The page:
Our budget for fuel is the same in 2009 as it was in 2008. This means that with gas prices under $2 (instead of over $3) we can afford to support some more racers. Reach out to me if you are interested using firstname.lastname@example.org. There are some requirements for those of you who want to be considered for the "A" team. If you are as fanatical about training and racing as I am, it's obviously a big plus.
M1 Racing are also in the process of developing a package of benefits for prospective members of our new "B" team. This program is going to be an attractive way for new racers to be in an environment which nurtures, develops and teaches the things which can't be found in any book about bike racing. It's also a smart way to shoe-horn yourself into a pretty darn good New England team, one that is attached to one of the finest racing clubs in the country, the Genesee Valley Cycling Club.
You can learn more about Millwork One Racing as well as the new "B" Team by writing me an e-mail or by attending the Providence Bicycle Introduction to Bicycle Racing Night on February 19th. I will be there along with Mark McCormack and Matt Bodzione of NBX Bikes to help people find their way into New England's strong local racing scene. This event requires you to RSVP to either email@example.com or to me at firstname.lastname@example.orgSee you there!
Sunday, January 25, 2009
Millwork One Racing supports a masters bike racer overseas- Murat Akyazi- a fellow I rode with last May and who won me over as a dedicated, competitive and talented force on the road. We support Murat by supplying him with all of his racing apparel, tires, and tubes. Most recently we sent him a "new-to-you" race bike. This was a sensitive project to undertake. Shipping a bike to Turkey is not a laughing matter- in fact it should be avoided due to the unpredictable way in which Customs Taxes are assessed and collected. Bottom line- mailing a race bike is costly enough (about $250 via UPS) and paying the taxes on it when it arrives make it even more cost prohibitive.
First things first- we needed to find a bike for Murat. Lucky for us, a fellow racer in New Hampshire had something available which he sold to us for a fair price- a properly maintained Specialized Tarmac full carbon bike that had normal wear and tear. Matt S graciously accepted my first offer for the bike and I paid him for it on Paypal and a couple of weeks later we met at a mutually convenient location up in Greater Boston for delivery. That was the easy part! By this time, Murat had already seen digital pictures of the bike and he wired me the exact amount of money that I paid for it.
Next we needed to find a person with plans for traveling to Turkey in the near future, who would be willing to take the bike and check it as their own baggage. A message to a couple of Yahoo groups netted us such a participant, but not without offering a small fee of $50 for the favor. Worth every penny- we were also ready to pay any surcharge which the airline might impose at check-in. Our courier was all set up after only one e-mail and one phone call. I offered to drive him to Logan airport on that day to make sure everything went smoothly. This was all set.The next challenge was packing the bike! Providence Bike pitched in and supplied us with a nice heavy duty carton to package the bike, which is greatly appreciated. It took a couple of tries, but after about 2 hours of trial and error, we managed to squeeze the bike into the box, properly protected every way that we knew how.. We took photos in case of any loss or damage claims..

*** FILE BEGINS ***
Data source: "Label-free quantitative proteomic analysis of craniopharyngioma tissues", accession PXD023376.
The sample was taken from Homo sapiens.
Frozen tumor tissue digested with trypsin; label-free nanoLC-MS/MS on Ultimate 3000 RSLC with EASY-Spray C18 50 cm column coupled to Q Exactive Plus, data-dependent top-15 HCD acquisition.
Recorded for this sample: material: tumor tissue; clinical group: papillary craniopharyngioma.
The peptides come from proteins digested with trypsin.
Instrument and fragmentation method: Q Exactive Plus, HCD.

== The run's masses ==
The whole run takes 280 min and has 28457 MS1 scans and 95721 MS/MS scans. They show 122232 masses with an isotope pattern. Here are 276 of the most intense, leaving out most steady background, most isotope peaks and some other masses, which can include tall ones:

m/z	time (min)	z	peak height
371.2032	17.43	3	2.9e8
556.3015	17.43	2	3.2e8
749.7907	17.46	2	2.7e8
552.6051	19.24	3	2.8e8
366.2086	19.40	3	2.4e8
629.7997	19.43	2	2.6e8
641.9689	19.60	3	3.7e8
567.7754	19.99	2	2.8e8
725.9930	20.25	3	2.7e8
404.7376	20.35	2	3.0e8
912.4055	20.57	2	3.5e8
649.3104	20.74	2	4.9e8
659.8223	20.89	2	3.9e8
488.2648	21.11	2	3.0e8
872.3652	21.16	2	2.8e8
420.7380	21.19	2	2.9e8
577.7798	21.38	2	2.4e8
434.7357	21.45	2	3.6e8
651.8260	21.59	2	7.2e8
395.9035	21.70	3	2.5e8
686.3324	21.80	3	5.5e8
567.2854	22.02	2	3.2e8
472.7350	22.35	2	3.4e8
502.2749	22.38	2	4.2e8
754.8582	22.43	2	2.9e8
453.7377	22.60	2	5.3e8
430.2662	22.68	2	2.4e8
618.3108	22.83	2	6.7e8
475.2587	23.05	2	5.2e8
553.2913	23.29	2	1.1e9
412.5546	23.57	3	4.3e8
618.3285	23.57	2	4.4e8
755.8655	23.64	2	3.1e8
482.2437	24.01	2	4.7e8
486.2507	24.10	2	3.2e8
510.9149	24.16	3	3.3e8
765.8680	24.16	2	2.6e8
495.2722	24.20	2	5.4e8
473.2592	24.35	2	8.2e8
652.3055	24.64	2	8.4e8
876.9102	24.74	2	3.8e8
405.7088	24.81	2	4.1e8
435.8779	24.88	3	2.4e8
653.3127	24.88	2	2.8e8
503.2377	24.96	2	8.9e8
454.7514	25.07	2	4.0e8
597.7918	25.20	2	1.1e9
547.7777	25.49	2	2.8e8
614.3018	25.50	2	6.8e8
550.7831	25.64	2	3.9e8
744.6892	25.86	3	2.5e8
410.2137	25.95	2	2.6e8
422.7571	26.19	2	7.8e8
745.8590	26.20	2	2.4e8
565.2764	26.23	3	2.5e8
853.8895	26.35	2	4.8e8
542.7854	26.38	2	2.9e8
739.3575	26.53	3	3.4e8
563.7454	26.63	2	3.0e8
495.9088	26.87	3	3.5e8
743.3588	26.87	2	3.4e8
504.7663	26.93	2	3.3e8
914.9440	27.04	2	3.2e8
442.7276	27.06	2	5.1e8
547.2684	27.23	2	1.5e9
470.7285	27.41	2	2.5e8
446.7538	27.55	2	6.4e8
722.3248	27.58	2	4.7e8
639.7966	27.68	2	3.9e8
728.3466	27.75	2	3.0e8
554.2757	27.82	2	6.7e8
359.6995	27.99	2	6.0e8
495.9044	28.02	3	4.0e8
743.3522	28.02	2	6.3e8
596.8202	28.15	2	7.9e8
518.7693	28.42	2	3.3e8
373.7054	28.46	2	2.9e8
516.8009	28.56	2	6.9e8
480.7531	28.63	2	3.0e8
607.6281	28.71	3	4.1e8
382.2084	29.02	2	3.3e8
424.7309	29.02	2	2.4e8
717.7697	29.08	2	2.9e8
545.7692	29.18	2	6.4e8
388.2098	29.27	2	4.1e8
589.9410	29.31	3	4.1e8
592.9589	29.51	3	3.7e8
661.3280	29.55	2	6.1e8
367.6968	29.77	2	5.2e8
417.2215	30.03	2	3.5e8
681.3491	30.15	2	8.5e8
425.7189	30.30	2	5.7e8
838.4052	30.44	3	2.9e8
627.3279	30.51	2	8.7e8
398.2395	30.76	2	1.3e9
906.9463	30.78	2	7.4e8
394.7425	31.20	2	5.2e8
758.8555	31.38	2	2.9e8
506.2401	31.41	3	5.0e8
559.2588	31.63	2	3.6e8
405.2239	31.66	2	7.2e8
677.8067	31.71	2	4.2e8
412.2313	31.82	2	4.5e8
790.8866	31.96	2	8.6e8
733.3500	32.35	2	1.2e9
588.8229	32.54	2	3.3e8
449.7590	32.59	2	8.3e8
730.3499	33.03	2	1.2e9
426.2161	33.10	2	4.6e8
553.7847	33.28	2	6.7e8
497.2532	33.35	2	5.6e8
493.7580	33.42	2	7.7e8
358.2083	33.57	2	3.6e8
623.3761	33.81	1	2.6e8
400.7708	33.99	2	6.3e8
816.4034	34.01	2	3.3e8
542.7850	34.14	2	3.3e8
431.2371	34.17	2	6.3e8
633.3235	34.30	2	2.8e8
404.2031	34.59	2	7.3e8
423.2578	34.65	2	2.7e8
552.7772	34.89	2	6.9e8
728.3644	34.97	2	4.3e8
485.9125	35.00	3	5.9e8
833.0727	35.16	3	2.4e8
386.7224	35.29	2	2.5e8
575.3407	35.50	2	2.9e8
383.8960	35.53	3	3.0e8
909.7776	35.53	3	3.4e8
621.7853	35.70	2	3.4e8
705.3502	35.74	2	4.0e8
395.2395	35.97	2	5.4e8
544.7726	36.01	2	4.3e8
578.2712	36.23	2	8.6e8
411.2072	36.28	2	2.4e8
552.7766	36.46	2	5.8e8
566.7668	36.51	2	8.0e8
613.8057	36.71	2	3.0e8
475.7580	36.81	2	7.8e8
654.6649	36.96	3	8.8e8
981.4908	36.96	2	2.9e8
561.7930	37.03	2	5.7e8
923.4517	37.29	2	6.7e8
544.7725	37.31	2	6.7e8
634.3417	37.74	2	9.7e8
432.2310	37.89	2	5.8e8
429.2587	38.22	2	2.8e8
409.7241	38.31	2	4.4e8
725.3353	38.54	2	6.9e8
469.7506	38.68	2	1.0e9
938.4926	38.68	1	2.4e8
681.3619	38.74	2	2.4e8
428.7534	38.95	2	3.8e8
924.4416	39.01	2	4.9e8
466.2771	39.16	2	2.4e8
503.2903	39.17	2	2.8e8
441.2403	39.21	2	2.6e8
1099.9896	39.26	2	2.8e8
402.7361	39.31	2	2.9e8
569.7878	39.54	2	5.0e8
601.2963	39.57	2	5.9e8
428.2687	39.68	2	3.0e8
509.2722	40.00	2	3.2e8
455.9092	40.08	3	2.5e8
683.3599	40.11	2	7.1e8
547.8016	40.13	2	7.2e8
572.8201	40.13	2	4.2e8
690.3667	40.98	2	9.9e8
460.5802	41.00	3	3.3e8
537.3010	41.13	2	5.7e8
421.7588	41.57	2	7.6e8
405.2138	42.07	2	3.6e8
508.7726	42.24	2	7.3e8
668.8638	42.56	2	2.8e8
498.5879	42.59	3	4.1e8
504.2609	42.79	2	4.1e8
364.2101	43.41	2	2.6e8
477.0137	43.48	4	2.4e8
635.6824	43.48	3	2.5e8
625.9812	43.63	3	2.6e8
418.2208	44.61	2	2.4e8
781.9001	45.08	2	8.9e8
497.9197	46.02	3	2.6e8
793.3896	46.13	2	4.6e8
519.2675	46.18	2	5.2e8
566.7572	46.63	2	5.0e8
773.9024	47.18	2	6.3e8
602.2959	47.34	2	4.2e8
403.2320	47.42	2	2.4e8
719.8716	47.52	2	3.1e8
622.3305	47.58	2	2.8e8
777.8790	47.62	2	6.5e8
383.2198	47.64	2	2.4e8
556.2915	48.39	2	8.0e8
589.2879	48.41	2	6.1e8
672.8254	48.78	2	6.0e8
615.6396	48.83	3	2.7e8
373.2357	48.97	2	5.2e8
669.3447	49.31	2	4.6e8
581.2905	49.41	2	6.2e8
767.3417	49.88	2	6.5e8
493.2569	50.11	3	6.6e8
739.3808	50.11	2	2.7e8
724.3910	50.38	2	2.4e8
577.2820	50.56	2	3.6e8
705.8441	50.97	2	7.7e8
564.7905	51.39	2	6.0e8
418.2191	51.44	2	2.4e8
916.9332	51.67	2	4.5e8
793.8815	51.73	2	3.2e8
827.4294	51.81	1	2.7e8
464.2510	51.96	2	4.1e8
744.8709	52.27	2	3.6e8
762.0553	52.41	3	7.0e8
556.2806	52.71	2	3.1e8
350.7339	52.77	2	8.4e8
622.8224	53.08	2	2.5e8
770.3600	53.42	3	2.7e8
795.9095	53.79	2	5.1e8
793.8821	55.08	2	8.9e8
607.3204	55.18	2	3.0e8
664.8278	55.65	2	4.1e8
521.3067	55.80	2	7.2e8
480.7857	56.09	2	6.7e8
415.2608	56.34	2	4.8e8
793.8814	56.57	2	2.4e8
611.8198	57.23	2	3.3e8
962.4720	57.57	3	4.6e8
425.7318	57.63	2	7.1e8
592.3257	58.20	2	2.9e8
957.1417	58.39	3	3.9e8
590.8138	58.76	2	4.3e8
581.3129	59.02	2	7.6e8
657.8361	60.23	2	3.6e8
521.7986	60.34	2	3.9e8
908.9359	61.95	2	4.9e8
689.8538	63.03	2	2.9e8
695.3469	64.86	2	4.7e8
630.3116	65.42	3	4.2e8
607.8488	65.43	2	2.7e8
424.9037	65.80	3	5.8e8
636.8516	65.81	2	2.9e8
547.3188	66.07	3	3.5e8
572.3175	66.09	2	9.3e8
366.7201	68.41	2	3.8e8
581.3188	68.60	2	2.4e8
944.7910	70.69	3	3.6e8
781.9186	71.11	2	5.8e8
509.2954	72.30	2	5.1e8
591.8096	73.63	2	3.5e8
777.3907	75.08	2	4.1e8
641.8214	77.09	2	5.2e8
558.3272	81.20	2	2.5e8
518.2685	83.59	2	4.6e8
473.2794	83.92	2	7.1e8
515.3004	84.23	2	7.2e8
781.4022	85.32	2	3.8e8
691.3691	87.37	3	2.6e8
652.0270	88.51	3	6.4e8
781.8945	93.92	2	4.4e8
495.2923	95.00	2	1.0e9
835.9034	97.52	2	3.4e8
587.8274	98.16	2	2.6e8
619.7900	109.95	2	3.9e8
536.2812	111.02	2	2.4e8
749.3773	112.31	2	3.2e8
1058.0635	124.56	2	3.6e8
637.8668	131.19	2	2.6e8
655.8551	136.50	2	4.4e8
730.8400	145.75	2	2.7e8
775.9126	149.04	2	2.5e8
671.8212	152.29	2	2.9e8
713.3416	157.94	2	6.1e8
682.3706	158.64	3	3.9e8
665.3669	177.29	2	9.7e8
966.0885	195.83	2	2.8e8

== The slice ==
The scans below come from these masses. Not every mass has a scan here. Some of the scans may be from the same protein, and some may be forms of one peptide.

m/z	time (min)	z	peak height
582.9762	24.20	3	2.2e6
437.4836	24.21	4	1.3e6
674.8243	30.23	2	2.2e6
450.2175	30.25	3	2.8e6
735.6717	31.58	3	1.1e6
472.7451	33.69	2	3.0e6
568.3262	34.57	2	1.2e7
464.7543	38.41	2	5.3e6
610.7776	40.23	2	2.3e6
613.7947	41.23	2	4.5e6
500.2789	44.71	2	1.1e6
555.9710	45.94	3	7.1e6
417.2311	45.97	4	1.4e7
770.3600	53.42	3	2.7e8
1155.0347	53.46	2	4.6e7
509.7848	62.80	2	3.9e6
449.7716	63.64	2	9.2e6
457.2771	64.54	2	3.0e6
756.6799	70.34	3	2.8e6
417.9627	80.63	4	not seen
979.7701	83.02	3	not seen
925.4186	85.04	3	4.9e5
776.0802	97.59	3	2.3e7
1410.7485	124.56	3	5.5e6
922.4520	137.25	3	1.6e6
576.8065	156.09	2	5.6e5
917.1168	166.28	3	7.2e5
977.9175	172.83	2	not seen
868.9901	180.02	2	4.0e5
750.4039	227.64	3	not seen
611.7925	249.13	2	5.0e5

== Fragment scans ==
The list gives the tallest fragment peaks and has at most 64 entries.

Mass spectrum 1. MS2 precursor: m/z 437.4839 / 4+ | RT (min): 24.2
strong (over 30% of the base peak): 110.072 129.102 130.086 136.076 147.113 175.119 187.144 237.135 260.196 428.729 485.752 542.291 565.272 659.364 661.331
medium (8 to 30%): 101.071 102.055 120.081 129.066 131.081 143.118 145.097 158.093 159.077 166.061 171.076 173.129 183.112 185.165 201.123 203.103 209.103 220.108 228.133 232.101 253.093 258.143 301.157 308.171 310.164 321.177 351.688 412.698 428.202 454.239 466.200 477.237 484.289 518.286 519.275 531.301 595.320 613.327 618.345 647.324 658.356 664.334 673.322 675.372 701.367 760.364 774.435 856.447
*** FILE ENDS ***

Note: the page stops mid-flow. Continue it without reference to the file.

The following morning, I picked up our courier and we headed up to Logan to catch his flight. Good friend that he is, he refused the $50 that we advertised, but when I insisted, he promised to accept it from Murat in Istanbul, who would be meeting him at the arrivals gate to get his bike. He just wanted to be sure it wasn't coming out of my pocket. Luckily, our friend traveled light, and so the airline refrained from charging us any extra money for the bike box. This was a relief to me, but it was especially a relief to Murat in Turkey, who was ready to pay it if necessary.
Now the bad news.. our courier was back-tracking to Chicago to catch his flight to Istanbul, meaning that the bike box would need to be rushed from one plane and into another, probably in a limited time span. Needless to say, the savings of checking the bike box came with certain bad luck, and the bike never made it onto the Turkish Airlines flight. It was lost for about 5 days before I managed to dial the correct number in Chicago and speak with the correct person, who found the bike within 12 hours and promptly notified me. Our team mate Murat, who took a day trip by high speed ferry to Istanbul to get his bike, met with our courier (who missed his connection to Ankara) and ended up paying him the $50 even though the bike was lost. A deal's a deal.. Murat took a long trip home after that, empty handed.
In the end though, Turkish Airlines made everything right- they put the bike on the next flight to Istanbul and they shipped it direct to Murat's house in Bursa using a delivery service. No added cost, no customs fee, no damage to the bike, and a huge relief to everyone who added to the effort. This was primarily an investment of time for Millwork One Racing- one which made it possible for a masters racer in Turkey to afford a high quality bike that is otherwise very cost prohibitive and out of reach for most people over there.
Posted by IMA at 8:00 AM